Saturday, September 06, 2008

TIFF '08, Day 2 - Lost sons, lost daughters, lost dogs

Have already seen the Coen Brothers' screwball Burn After Reading, so go to 9am screening of Last Stop 174, Bruno Barreto's tough, gritty, grim tale of two kids who share similar names, and who run drugs and rob citizens in the anarchistic crazy-quilt shantytown on the hills of Rio. Yup, another Brazilian bummer about children with guns, about missing fathers, about moral compasses spinning out of control, about poverty, power and powerlessness. The final shot: a mother and one of the two Sandros standing over a grave.

Next up: Still Walking, Hirokazu Koreeda’s quiet, observant portrait of three generations of a family in Japan: the retired, grumpy physician and his faithful but sniping wife, their daughter and her doofus husband and two children, and the second son and his wife (a widow remarried), with her son. Lots of walking and talking, and the rigorous, everyday rituals of the Japanese. The aching loss of the elder couple’s first, favored son – a drowning – hangs over everything. One of the final shots: standing over a grave.

See The Duchess at the super-fancy screening room (leather sofas, side tables with lamps, butlers with cigars – OK, maybe not) at the new Hazelton Hotel, which seems to have supplanted the Four Seasons down the block as the top spot for fans to gawk, scream and try for autographs, while Toronto bike cops pretend to check the crowd but are really checking out the "talent" breezing in and out ringed by flacks. Keira Knightley is fitted in an amazing array of 18th century Euro-noble couture in this based-on-the-true-story of Georgiana Spencer, the Duchess of Devonshire. Ralph Fiennes is drolly despicable as the stuffy, randy Duke, and Hayley Atwell hangs in there as the woman who becomes his mistress -- and kind of becomes the Duchess’ too. Slated to talk to Ms. Knightley and director Saul Dibb on Sunday.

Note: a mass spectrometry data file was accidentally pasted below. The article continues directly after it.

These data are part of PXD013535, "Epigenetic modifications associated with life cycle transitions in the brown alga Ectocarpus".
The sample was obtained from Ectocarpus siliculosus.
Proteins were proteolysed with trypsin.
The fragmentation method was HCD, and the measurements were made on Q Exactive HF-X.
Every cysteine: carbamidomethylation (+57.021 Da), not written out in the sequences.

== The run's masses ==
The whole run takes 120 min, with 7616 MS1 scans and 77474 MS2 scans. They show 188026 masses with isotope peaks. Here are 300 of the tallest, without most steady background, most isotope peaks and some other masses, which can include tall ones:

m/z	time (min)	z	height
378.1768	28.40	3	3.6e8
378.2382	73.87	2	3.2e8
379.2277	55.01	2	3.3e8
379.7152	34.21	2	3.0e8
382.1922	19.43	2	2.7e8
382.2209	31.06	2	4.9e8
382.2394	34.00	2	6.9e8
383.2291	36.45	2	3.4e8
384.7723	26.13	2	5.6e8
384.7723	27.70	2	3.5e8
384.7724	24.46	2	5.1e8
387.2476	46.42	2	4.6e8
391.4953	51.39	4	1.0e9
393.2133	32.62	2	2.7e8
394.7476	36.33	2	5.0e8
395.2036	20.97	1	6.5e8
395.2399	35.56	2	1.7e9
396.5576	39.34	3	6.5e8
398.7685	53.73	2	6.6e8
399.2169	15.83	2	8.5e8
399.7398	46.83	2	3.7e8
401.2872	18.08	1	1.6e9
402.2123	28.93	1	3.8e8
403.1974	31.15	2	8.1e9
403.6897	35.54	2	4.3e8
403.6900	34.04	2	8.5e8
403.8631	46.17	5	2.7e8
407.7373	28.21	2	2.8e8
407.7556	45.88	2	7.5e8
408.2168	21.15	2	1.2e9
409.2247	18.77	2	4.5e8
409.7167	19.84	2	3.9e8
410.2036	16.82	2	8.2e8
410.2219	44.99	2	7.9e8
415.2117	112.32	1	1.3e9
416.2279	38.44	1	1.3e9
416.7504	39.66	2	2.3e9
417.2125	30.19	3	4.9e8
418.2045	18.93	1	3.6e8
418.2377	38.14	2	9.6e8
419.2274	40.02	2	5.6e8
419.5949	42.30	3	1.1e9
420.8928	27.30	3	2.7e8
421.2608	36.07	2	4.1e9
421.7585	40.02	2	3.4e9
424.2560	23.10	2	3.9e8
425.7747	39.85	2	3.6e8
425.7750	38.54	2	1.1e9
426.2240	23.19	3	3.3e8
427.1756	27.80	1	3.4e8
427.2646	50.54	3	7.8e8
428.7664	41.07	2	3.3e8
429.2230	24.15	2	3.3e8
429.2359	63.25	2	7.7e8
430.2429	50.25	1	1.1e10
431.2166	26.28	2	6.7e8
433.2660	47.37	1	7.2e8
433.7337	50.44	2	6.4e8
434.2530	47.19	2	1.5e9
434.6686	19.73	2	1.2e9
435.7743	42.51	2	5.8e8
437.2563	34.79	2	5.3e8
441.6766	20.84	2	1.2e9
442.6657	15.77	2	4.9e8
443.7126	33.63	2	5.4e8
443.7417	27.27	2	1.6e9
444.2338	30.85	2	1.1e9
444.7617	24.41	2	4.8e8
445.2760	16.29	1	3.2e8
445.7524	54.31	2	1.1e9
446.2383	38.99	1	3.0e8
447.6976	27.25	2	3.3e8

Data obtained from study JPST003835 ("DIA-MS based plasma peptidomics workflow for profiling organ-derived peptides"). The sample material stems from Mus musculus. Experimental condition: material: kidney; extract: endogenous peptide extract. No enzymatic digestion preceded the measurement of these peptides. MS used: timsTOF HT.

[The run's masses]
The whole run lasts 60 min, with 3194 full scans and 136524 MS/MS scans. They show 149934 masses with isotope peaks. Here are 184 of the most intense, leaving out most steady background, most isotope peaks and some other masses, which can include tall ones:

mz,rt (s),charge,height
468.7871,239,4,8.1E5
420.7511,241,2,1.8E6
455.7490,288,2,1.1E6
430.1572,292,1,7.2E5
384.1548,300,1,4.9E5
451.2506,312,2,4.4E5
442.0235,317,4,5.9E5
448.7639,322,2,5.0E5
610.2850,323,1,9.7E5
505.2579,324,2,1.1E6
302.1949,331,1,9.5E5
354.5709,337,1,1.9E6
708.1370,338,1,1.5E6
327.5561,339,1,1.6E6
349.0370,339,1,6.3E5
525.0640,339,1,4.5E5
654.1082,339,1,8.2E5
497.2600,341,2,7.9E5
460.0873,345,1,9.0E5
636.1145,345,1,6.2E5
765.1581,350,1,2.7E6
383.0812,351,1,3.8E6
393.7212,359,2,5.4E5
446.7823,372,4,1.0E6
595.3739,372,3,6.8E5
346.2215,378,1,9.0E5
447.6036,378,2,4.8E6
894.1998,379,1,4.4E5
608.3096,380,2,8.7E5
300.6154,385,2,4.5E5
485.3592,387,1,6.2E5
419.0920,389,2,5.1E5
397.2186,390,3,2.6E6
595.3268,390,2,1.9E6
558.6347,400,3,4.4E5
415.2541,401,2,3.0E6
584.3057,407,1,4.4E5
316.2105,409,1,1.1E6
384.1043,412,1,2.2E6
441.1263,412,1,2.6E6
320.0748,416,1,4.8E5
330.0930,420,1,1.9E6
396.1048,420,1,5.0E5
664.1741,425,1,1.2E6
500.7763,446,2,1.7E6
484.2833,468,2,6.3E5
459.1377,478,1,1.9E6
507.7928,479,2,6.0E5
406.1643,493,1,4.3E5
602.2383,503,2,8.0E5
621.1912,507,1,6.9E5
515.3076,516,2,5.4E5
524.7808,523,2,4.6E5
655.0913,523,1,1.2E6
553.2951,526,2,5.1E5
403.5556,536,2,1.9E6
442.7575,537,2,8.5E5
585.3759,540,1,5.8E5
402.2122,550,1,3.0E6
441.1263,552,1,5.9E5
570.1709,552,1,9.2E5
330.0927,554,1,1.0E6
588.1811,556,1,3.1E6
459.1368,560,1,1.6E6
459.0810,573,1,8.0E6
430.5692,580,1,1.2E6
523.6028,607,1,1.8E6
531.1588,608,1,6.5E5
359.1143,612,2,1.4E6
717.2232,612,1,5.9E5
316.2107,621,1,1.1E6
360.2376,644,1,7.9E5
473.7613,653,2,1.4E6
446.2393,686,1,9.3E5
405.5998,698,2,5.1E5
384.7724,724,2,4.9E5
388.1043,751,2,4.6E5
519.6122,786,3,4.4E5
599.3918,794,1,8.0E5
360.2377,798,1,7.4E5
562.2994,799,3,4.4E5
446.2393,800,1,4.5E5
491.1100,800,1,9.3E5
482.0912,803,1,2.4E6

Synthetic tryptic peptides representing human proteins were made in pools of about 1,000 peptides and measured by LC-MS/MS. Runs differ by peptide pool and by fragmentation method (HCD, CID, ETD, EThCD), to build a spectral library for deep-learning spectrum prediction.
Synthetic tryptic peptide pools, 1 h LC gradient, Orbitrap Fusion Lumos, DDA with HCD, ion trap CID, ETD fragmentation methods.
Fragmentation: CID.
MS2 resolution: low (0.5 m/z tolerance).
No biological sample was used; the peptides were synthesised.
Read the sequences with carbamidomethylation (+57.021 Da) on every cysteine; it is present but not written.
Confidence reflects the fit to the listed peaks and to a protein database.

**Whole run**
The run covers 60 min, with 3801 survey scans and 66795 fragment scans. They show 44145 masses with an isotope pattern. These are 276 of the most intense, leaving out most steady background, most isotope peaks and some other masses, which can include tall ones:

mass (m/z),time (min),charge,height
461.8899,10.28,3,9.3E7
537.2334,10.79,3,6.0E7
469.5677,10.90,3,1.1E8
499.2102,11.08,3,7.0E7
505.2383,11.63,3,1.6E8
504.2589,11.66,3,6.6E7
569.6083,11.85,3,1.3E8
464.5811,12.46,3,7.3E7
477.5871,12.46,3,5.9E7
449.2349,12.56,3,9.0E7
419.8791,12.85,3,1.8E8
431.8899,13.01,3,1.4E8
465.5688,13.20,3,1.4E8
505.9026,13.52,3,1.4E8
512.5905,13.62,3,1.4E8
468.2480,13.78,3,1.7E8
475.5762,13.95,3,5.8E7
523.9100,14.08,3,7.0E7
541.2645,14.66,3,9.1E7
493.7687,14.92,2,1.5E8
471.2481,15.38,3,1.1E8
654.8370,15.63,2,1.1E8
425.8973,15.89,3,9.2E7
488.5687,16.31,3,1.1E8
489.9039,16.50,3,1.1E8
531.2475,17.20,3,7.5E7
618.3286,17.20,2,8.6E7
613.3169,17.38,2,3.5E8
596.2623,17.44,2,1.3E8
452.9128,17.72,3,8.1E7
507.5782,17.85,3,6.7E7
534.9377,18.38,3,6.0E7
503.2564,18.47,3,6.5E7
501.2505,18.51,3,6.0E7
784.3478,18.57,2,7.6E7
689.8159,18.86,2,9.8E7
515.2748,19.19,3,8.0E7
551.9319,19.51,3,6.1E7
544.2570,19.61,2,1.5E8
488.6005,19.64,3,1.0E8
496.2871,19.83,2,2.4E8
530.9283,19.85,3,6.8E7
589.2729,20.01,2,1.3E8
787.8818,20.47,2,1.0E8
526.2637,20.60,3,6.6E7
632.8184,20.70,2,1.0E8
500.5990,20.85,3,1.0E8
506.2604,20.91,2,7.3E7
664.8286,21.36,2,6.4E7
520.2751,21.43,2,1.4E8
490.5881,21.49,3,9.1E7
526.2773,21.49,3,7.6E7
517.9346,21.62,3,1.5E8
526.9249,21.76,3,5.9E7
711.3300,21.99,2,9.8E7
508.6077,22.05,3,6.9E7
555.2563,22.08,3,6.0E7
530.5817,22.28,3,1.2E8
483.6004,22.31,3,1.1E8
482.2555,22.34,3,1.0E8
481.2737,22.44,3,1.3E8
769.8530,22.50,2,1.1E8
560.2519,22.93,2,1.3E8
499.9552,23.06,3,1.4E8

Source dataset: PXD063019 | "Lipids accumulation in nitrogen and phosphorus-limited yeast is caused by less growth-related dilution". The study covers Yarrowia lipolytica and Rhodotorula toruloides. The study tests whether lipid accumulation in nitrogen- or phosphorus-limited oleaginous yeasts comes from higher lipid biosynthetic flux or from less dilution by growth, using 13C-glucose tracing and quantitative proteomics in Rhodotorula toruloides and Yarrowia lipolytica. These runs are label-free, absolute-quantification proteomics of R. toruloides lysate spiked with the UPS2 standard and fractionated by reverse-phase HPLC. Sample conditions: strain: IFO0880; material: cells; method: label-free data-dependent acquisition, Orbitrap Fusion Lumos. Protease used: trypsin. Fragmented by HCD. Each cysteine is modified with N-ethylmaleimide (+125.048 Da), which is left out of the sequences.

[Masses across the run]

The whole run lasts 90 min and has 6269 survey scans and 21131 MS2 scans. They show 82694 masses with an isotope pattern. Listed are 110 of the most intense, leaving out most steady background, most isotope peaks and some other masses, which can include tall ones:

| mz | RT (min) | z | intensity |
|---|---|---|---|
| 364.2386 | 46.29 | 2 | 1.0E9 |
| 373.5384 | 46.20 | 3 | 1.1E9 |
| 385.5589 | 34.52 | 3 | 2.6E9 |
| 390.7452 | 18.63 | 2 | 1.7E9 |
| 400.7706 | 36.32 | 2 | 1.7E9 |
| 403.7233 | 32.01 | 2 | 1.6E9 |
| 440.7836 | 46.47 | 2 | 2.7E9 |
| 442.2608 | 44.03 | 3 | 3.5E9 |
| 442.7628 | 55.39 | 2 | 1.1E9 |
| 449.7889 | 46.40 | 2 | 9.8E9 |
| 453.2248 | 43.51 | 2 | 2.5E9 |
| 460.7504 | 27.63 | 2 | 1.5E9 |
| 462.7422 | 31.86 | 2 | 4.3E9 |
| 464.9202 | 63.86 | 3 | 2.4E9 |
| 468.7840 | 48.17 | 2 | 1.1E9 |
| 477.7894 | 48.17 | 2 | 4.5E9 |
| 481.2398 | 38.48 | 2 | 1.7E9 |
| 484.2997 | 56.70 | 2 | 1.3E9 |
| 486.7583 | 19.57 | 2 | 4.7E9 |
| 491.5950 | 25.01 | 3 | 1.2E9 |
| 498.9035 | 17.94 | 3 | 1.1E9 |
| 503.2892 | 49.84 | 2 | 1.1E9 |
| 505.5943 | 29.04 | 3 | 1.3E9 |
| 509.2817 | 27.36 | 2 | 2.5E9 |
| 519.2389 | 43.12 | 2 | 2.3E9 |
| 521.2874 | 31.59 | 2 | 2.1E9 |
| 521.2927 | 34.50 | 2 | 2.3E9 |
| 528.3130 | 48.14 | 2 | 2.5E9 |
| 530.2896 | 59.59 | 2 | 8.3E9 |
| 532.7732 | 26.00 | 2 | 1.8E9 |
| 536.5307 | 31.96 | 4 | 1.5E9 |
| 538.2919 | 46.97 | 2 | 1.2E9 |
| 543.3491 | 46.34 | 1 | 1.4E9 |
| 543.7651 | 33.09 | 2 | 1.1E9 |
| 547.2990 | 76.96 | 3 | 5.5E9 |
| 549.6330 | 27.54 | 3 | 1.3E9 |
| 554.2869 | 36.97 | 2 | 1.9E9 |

Head down Yonge Street to the new, gigantic AMC Yonge Dundas 24, across the street from a huge plaza where a TIFF concert stage is set up and a band’s getting ready to rock. (And where a guy is standing in the street, in the midst of cars, cyclists and pedestrians, pissing into a grate as if he was all alone in the middle of the woods.) It’s a little jarring to see a modest, blown-up-to-35mm indie that will end up at the Ritz Bourse when it gets to Philly debuting in a cavernous, multi-tiered, giant-screen theater totally sold out, and that’s the deal here: 700 TIFF-goers packed in to see Kelly Reichardt’s heartbreaking Wendy and Lucy. Reichardt made the sublime Old Joy, and this is another shambling Pacific Northwest tale, but a sadder one: Michelle Williams as a neo-hobo, sleeping in her car, shoplifting for food, with only her golden brown mutt, Lucy, for company. Williams is amazing, totally convincing, as Wendy’s world falls apart: her car breaks down and she loses her dog, stuck in a small, busted-down Oregon town. No standing-over-a-grave final shot, but, jeez, I need a good comedy.


Anonymous Icecreamman said...

Would you please give Keira Knightley a hot fudge sundae when you see her?

4:44 PM  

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